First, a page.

by EVAN MATTHEWS, editor
I run the Cranberry Marsh loop upwards of three to four times per week.
It’s a beautiful spot, nice and close to home, and it doesn’t take very long. Plus it’s safe, as tourists and locals often walk the path.
I was running last week, and I came across a big pile of animal droppings.
I’m no outdoorsmen, but I knew immediately this was no dog. To worsen the situation, it looked pretty fresh.
I felt committed to my run by this point, and kept running. After starting on the north side of the marsh near Ash Street, by now I was a solid three kilometers into my run, on the south side of the marsh.
I nearly had a heart attack when I ran up on a raven, who waited on the path and until the last moment to fly away.
But I wasn’t out of the woods — neither figuratively nor literally — as I heard heavy breathing coming from deeper off the path and into the woods.
Now in a state of complete paranoia, I clapped my hands. I did this almost as a formality, as any time I hike on my own I’ll clap periodically just in case.
But this time, three black bear cubs grabbed hold of their respective trees, scampering up surprisingly quickly.
I was in shock, and immediately started looking around to see if I could spot the mother. But she was nowhere in sight.
My heart was pounding out of my chest, as I took off running; running as fast as I’ve ever run in my life. I continued looking in every direction to make sure I wasn’t being followed.
I’m not willing to take the chance again. Are you? — Evan Matthews, editor
I wasn’t, and I was fine. Thankfully.
But this experience was a pretty good wake up call. I’ve become comfortable living in God’s Country — but more so in bear country.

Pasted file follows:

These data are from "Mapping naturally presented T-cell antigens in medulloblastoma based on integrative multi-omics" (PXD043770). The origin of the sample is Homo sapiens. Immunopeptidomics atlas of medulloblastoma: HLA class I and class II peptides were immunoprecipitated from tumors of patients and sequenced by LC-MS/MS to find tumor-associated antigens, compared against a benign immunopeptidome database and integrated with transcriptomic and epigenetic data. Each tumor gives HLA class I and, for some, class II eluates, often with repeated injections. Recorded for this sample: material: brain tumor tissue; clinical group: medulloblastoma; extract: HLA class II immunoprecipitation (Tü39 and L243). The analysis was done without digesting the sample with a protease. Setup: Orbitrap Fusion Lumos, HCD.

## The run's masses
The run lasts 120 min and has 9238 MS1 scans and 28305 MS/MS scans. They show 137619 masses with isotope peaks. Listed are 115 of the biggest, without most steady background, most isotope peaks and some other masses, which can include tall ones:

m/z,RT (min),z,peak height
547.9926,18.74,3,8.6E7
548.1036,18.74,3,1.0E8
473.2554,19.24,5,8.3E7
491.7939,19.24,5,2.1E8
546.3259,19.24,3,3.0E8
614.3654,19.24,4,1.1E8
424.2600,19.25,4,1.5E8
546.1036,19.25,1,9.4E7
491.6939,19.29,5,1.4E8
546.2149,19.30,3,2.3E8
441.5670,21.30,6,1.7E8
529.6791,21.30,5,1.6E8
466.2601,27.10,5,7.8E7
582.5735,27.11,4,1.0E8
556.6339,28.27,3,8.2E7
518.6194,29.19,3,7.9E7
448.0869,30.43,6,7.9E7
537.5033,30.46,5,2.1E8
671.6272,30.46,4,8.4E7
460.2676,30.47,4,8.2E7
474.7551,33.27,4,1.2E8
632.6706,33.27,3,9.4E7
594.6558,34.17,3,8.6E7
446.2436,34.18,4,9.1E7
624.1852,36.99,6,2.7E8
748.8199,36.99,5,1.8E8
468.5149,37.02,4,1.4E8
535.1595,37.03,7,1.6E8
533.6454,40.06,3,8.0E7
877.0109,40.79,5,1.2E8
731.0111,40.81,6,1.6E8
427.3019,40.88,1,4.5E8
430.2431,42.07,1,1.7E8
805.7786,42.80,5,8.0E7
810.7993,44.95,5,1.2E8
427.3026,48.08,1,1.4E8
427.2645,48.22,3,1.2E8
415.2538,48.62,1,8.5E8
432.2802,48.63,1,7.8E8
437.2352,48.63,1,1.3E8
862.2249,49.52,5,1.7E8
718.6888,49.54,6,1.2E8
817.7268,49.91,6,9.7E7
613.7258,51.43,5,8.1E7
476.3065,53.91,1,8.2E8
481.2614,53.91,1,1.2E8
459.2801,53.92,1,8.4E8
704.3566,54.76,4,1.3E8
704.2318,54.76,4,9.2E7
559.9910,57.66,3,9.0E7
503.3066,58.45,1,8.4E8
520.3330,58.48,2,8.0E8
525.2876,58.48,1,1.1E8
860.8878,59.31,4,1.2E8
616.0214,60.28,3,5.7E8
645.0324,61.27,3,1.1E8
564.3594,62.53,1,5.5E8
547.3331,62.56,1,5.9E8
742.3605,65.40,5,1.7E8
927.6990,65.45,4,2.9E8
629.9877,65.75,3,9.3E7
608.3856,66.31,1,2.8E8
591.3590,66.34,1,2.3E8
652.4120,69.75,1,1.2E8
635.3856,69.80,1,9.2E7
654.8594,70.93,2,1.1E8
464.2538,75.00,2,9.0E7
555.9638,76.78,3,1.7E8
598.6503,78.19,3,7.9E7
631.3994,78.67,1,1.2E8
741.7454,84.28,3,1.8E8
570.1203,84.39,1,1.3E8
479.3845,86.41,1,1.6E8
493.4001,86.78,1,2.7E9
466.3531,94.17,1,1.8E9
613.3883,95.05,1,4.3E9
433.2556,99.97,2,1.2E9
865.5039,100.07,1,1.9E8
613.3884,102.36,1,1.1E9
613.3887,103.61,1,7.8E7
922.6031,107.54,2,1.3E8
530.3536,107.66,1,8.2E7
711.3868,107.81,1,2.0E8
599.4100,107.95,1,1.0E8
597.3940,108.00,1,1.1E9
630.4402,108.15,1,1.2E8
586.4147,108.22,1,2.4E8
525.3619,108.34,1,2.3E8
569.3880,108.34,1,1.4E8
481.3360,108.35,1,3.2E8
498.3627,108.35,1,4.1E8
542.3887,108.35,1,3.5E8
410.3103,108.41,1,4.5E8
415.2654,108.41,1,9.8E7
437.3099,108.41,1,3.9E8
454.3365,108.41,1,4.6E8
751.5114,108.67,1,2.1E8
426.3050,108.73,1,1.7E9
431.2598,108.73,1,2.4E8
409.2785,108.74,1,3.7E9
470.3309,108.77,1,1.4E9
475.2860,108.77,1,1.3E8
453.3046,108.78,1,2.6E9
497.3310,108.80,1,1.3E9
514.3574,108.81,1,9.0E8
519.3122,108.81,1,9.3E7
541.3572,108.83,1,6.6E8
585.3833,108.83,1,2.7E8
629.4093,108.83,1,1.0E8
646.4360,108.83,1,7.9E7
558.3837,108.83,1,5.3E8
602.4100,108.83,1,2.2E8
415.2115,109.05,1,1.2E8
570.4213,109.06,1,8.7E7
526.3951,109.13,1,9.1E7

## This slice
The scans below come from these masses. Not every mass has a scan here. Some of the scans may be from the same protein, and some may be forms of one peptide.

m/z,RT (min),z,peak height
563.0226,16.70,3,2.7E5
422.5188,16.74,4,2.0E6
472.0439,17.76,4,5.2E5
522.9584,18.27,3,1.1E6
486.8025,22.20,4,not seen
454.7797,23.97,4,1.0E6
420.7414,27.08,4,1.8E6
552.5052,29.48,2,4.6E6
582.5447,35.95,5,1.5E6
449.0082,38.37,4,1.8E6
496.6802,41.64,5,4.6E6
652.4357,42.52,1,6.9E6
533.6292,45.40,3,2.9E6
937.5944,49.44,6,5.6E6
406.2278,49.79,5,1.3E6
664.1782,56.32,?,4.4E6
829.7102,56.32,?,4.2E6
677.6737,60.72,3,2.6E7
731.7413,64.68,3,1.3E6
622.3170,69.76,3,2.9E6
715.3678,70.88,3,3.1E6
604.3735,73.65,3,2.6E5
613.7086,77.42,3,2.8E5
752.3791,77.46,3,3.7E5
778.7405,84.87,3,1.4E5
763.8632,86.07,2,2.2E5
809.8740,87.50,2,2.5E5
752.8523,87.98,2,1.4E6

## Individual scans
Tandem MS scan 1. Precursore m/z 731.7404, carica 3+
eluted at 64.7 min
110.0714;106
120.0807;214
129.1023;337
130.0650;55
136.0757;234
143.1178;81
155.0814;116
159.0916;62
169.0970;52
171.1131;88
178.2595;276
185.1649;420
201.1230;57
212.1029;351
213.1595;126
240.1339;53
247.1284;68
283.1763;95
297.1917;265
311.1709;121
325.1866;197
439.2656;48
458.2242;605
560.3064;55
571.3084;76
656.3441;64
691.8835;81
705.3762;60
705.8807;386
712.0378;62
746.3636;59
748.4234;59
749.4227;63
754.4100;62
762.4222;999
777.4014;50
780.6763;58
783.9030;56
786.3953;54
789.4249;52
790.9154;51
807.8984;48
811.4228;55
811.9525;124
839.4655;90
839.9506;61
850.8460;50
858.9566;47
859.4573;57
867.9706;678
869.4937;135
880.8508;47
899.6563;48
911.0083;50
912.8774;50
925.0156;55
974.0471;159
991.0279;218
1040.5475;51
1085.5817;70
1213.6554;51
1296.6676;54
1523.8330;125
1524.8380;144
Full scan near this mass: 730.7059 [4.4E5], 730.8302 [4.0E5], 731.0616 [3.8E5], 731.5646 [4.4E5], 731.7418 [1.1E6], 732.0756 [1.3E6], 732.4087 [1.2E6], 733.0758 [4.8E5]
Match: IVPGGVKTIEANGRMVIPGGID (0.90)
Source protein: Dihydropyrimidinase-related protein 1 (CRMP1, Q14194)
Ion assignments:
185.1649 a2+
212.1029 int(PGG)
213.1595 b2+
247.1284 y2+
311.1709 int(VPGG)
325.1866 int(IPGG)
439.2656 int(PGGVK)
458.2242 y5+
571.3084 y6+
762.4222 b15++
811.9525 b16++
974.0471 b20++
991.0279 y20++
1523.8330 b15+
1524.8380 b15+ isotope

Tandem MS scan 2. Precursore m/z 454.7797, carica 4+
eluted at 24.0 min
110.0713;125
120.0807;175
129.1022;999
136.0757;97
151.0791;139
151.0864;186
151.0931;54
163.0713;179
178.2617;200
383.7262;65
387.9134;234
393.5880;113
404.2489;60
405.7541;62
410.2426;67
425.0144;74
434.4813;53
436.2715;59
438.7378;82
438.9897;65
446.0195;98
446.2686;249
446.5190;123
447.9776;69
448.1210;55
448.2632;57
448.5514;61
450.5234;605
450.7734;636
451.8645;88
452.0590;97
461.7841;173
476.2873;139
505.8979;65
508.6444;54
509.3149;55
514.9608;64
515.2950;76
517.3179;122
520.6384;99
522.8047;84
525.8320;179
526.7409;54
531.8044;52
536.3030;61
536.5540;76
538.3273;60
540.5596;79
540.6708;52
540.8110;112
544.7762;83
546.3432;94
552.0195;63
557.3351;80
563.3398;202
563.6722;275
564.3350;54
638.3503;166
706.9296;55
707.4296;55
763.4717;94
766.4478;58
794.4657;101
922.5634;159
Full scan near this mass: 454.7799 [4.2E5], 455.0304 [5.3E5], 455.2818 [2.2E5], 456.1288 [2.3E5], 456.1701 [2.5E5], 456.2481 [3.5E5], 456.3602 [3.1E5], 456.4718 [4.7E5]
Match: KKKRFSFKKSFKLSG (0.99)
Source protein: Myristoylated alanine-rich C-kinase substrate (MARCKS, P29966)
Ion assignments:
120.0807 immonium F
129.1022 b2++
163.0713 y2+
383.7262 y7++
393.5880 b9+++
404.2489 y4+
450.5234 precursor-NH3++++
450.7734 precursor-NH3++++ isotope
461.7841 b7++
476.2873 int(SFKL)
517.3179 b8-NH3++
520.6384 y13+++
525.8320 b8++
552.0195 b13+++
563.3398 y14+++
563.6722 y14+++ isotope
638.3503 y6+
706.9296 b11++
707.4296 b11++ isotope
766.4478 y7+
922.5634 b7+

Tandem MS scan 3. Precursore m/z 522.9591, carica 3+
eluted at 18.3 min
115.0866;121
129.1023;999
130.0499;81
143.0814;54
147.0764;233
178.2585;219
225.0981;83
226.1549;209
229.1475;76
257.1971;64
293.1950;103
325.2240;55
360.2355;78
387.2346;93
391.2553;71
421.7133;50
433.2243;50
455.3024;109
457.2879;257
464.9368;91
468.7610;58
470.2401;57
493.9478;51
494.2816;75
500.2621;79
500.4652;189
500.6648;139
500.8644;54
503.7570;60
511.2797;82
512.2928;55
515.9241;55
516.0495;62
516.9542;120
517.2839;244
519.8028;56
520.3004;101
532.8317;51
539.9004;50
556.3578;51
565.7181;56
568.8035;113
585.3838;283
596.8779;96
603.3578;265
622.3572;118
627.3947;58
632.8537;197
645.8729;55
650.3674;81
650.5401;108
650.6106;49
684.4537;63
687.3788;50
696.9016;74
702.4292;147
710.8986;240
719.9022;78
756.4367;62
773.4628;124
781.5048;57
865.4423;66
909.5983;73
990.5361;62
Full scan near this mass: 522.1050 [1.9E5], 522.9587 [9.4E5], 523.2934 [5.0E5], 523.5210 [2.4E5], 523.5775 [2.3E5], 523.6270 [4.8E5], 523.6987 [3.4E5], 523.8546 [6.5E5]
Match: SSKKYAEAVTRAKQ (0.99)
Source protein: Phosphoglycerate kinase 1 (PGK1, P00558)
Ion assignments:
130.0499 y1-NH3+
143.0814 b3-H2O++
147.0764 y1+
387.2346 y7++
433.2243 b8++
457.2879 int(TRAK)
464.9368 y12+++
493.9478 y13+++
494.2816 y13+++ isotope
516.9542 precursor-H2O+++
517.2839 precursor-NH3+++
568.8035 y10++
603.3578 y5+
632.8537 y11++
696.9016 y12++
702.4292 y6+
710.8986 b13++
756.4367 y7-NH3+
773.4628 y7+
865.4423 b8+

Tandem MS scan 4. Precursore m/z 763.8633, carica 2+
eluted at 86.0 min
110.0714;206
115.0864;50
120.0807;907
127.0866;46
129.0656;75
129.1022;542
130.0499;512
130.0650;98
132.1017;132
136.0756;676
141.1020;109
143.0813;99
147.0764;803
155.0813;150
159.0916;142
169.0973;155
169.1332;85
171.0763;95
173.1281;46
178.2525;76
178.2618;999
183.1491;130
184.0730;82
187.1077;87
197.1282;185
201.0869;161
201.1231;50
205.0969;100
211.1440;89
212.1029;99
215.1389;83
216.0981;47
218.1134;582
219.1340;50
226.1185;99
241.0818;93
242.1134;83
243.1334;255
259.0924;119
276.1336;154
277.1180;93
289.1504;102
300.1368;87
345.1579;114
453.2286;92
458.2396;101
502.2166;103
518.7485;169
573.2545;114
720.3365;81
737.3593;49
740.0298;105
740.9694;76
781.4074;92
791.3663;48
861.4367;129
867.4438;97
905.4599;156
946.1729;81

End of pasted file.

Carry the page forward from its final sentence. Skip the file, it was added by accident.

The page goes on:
WildSafeBC estimates there are somewhere between 120,000 and 150,000 in this province, occupying almost every region from the coast through the interior.
WildSafeBC is a program designed to reduce human-wildlife conflict.
In turn, B.C. Conservation estimates receiving between 14,000 and 25,000 calls regarding black bears annually.
Even many hunters revere the Robson Valley’s backcountry for its high bear population.
While the backcountry in many respects is our back yard, it’s worth taking precautionary measures to avoid situations like the one I put myself in.
The cost of bear mace at Home Hardware is $40, so it’s worth having some. It’s also very easy to operate.
If you’re not comfortable carrying bear mace for whatever reason, think about something as simple as a bear bell.
Or, don’t hike alone. Make noise and talk to a friend while you hike or run. Being proactive could avoid putting both yourself and a bear in a very high intensity situation.
Coming nose to nose with a bear and not being prepared in any way is one of my worst fears, and it happened. Thankfully it ended well.
But I’m not willing to take the chance again. Are you?